Maurice Mitchell, national director of the Working Families Party advocacy group, said he understands Biden will want trusted advisers, meaning he could lean on people who have long been close to him. But he said that coping with such large challenges as the coronavirus pandemic and an economy in distress while combating economic inequality and institutional racism will require looking beyond “people who have been involved, in some ways, in some of the decisions over 40 years that got us here.”
“The Biden administration needs to choose people who have demonstrated that they are visionaries, are tough fighters who have a large-scale approach of how to use machinery of the federal government to fight for working people,” Mitchell said. “This is not the time for moderation and gradualism.”
NAACP President Derrick Johnson noted that Biden has gone to great lengths to make announcements and staffing decisions related to the pandemic, the economy and climate change, but “we have not seen any of that same energy for racial justice.”
“This is an opportunity for the reset button,” and Biden’s actions need to match his campaign rhetoric on civil rights, Johnson said. He said that Biden has agreed to meet with civil rights leaders for the first time next week — but only after weeks of requests.
Biden, with his long political experience, listens to the criticism but says, “It’s each one of these groups’ jobs to push, push” for diverse leaders across government.
Lorella Praeli, president of Community Change Action, cheered Biden choice of Cuban-American immigrant Alejandro Mayorkas to lead the Department of Homeland Security. But her organization and others will be watching where the president-elect goes from here.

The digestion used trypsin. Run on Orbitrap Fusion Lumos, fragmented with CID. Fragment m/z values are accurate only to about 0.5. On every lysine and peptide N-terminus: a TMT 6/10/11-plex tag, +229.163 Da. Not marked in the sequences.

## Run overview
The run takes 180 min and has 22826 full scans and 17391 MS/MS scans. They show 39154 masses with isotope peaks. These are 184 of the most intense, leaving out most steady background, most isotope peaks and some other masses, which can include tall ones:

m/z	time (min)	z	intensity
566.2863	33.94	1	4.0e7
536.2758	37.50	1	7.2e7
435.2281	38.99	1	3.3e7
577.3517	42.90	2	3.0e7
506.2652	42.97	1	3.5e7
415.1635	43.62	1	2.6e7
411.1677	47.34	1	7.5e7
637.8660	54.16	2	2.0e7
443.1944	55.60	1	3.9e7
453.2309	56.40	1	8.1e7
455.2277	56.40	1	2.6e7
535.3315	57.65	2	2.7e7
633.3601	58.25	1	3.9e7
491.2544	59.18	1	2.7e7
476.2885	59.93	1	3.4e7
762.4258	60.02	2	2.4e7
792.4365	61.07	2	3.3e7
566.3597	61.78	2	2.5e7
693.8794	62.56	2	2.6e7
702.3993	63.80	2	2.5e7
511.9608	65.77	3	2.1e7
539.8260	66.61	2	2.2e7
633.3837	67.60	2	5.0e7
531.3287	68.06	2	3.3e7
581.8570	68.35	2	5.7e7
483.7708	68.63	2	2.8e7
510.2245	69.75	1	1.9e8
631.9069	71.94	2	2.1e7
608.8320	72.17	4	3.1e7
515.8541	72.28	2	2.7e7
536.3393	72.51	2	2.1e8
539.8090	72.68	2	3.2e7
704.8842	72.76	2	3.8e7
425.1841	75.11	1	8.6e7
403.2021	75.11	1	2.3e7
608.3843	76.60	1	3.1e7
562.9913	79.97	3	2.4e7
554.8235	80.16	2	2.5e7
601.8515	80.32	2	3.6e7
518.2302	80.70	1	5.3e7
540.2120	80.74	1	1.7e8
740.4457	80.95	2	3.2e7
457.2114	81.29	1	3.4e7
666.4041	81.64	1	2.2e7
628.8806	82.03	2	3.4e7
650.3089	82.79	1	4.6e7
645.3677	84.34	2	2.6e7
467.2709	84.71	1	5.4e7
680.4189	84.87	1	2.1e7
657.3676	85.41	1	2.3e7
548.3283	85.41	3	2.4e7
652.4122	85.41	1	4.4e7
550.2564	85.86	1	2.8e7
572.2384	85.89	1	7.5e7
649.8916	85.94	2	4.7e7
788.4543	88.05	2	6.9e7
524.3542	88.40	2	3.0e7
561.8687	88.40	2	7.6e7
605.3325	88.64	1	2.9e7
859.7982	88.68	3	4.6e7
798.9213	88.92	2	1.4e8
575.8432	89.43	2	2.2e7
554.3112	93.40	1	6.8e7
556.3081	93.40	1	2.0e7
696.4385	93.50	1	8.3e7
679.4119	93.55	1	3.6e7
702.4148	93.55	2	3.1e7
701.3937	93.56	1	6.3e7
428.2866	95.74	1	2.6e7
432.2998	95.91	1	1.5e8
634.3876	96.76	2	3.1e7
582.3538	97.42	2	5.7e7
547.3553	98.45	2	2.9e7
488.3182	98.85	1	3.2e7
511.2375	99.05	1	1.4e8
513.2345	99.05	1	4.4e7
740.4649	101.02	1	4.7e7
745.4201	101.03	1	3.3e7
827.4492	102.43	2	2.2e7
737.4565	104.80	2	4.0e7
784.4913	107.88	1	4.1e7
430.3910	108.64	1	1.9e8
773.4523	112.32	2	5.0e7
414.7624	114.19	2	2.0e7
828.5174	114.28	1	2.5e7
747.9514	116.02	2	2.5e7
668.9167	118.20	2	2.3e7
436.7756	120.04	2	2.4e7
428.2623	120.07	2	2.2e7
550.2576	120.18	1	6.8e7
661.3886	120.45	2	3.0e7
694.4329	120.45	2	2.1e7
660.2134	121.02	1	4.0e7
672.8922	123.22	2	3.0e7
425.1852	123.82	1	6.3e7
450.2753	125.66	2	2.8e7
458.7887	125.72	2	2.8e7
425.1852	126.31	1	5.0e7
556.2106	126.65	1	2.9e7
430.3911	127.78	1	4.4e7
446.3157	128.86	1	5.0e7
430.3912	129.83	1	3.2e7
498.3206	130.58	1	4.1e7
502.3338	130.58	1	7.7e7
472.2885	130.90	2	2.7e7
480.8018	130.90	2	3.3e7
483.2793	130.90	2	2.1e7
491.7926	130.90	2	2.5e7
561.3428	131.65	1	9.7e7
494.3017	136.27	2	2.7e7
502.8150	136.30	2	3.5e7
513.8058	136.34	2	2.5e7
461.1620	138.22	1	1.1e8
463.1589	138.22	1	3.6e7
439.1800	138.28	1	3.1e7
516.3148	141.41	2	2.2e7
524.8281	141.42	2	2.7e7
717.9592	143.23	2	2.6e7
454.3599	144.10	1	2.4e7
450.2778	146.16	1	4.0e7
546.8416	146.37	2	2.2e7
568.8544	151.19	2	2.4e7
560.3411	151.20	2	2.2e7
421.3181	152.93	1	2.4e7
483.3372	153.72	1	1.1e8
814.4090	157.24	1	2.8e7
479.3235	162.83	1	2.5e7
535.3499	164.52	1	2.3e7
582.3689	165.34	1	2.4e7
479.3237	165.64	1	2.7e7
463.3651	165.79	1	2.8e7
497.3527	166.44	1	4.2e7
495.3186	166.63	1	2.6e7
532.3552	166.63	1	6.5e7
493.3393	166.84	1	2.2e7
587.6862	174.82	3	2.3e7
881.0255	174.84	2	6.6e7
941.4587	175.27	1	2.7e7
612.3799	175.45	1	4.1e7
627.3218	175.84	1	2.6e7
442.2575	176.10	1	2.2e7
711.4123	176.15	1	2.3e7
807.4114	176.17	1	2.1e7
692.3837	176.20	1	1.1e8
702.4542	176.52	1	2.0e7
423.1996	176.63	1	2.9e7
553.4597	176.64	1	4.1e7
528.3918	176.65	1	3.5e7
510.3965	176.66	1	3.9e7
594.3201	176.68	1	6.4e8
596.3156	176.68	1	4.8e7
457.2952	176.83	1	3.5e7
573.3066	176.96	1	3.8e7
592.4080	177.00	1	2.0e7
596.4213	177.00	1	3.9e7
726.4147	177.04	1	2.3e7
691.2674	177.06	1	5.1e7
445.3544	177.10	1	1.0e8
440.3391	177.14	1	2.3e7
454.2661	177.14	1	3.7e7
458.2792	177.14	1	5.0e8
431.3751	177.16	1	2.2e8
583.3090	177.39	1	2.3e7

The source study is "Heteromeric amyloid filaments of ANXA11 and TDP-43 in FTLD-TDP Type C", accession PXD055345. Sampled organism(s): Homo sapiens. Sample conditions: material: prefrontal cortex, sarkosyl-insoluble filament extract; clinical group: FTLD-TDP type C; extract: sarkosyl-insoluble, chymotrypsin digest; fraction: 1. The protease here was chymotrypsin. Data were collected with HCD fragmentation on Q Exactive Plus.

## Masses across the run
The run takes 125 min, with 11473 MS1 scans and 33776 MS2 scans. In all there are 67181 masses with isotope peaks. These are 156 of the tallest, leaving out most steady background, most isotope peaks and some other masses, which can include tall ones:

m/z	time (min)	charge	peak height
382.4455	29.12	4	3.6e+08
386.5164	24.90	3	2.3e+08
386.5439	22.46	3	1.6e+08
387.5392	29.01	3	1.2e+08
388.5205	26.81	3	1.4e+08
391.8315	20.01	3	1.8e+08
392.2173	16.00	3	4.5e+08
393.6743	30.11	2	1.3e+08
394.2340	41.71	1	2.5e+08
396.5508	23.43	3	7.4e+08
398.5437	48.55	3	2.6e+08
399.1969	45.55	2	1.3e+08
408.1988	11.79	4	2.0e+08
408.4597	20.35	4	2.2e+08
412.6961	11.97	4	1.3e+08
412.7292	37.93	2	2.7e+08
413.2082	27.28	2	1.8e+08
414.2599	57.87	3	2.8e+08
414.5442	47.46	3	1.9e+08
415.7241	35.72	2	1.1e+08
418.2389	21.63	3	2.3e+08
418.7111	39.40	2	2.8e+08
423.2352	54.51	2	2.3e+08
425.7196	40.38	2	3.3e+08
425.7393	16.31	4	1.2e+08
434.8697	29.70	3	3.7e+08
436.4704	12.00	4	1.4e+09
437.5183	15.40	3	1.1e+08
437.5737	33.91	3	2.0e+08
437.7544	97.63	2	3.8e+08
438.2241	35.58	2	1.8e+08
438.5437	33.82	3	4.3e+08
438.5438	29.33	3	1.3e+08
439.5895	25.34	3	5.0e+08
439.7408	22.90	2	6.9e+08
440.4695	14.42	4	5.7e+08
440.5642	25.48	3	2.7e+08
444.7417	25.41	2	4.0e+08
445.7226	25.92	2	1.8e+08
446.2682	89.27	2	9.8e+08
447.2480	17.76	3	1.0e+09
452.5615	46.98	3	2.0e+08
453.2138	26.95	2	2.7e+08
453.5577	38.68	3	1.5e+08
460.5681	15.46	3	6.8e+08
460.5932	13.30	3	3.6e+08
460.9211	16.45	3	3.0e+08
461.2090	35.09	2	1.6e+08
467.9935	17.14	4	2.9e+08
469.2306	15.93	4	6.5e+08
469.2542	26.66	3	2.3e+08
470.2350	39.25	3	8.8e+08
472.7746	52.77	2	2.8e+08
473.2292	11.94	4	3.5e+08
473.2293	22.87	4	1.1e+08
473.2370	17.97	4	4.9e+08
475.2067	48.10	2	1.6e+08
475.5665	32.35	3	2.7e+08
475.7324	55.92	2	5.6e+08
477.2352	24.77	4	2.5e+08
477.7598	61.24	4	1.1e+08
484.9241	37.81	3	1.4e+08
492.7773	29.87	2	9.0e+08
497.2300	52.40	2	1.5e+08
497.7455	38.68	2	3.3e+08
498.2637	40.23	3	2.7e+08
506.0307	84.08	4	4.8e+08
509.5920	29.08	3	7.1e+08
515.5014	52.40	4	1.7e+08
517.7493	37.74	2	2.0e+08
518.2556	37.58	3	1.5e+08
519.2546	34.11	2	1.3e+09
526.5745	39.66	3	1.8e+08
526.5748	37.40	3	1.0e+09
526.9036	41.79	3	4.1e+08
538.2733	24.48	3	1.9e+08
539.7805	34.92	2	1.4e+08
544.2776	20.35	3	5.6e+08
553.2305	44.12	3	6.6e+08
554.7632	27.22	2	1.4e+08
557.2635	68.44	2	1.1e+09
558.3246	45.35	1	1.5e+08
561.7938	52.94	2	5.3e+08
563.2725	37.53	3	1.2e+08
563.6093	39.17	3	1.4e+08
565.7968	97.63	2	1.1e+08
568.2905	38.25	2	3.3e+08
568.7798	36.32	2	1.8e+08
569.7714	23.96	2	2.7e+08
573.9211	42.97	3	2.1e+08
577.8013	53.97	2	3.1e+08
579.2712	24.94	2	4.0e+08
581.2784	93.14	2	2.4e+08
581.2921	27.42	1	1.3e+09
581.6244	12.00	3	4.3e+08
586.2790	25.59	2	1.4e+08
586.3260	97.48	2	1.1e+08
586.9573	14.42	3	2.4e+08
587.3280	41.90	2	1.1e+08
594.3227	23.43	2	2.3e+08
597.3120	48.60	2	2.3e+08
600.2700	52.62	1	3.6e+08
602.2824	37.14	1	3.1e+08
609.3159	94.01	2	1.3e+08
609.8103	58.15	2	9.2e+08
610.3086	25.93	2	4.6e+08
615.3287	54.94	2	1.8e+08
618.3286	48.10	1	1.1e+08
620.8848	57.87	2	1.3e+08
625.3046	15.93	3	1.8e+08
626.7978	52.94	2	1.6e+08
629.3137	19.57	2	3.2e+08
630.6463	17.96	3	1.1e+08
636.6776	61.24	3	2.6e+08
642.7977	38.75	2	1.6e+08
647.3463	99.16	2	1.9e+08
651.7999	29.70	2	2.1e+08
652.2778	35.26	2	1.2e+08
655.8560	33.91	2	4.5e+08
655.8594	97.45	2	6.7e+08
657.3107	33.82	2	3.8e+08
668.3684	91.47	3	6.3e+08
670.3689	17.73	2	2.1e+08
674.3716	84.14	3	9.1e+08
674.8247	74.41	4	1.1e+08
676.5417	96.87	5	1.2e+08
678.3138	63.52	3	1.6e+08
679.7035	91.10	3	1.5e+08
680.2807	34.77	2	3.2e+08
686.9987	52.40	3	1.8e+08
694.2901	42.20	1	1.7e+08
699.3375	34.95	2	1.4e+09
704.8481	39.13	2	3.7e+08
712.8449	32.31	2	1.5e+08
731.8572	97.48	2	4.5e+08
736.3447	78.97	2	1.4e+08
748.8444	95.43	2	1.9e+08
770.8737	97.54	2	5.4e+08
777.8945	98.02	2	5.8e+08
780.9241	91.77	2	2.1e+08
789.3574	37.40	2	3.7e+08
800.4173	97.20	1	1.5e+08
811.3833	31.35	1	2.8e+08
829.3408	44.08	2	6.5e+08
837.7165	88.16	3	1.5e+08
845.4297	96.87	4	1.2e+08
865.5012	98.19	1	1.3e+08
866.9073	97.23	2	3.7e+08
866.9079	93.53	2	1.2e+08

“There are Latinos who are ready for Cabinet-level positions and senior-level roles across our government so it is a matter of choice,” Praeli said.
Biden still has many top jobs to fill, and many of the top contenders are people of color.
Democratic National Committee Chairman Tom Perez, former Massachusetts Gov. Deval Patrick and California Attorney General Xavier Becerra have all been mentioned for attorney general. Ohio Rep. Marcia Fudge is thought to be a frontrunner to run the Agriculture Department.
“The president-elect has said he’s going to have a Cabinet that looks like America, feels like America — and you see that coming into focus,” Rodney Slater, who was transportation secretary for President Bill Clinton, said during a briefing Friday hosted by the Meridian International Center.
Still, things have not gone smoothly for all of those thought to be under consideration. On Thursday’s call with Klain, Congressional Hispanic Caucus members said word that Lujan Grisham had declined to be interior secretary shouldn’t have become public.
Caucus members asked that at least 20 per cent of all nominated positions be filled by Latinos, including at least one of the “big four” posts.
Klain responded that the Biden team is working toward including Latinos in the big six Cabinet positions — adding Homeland Security and Health and Human Services to the traditional four, according to a person familiar with the call. Given the selection of Mayorkas, that would seemingly make it less likely that a Latino might be chosen for defense or attorney general.
King said he hoped Biden would appoint an African American to one of the “big four” posts, especially attorney general.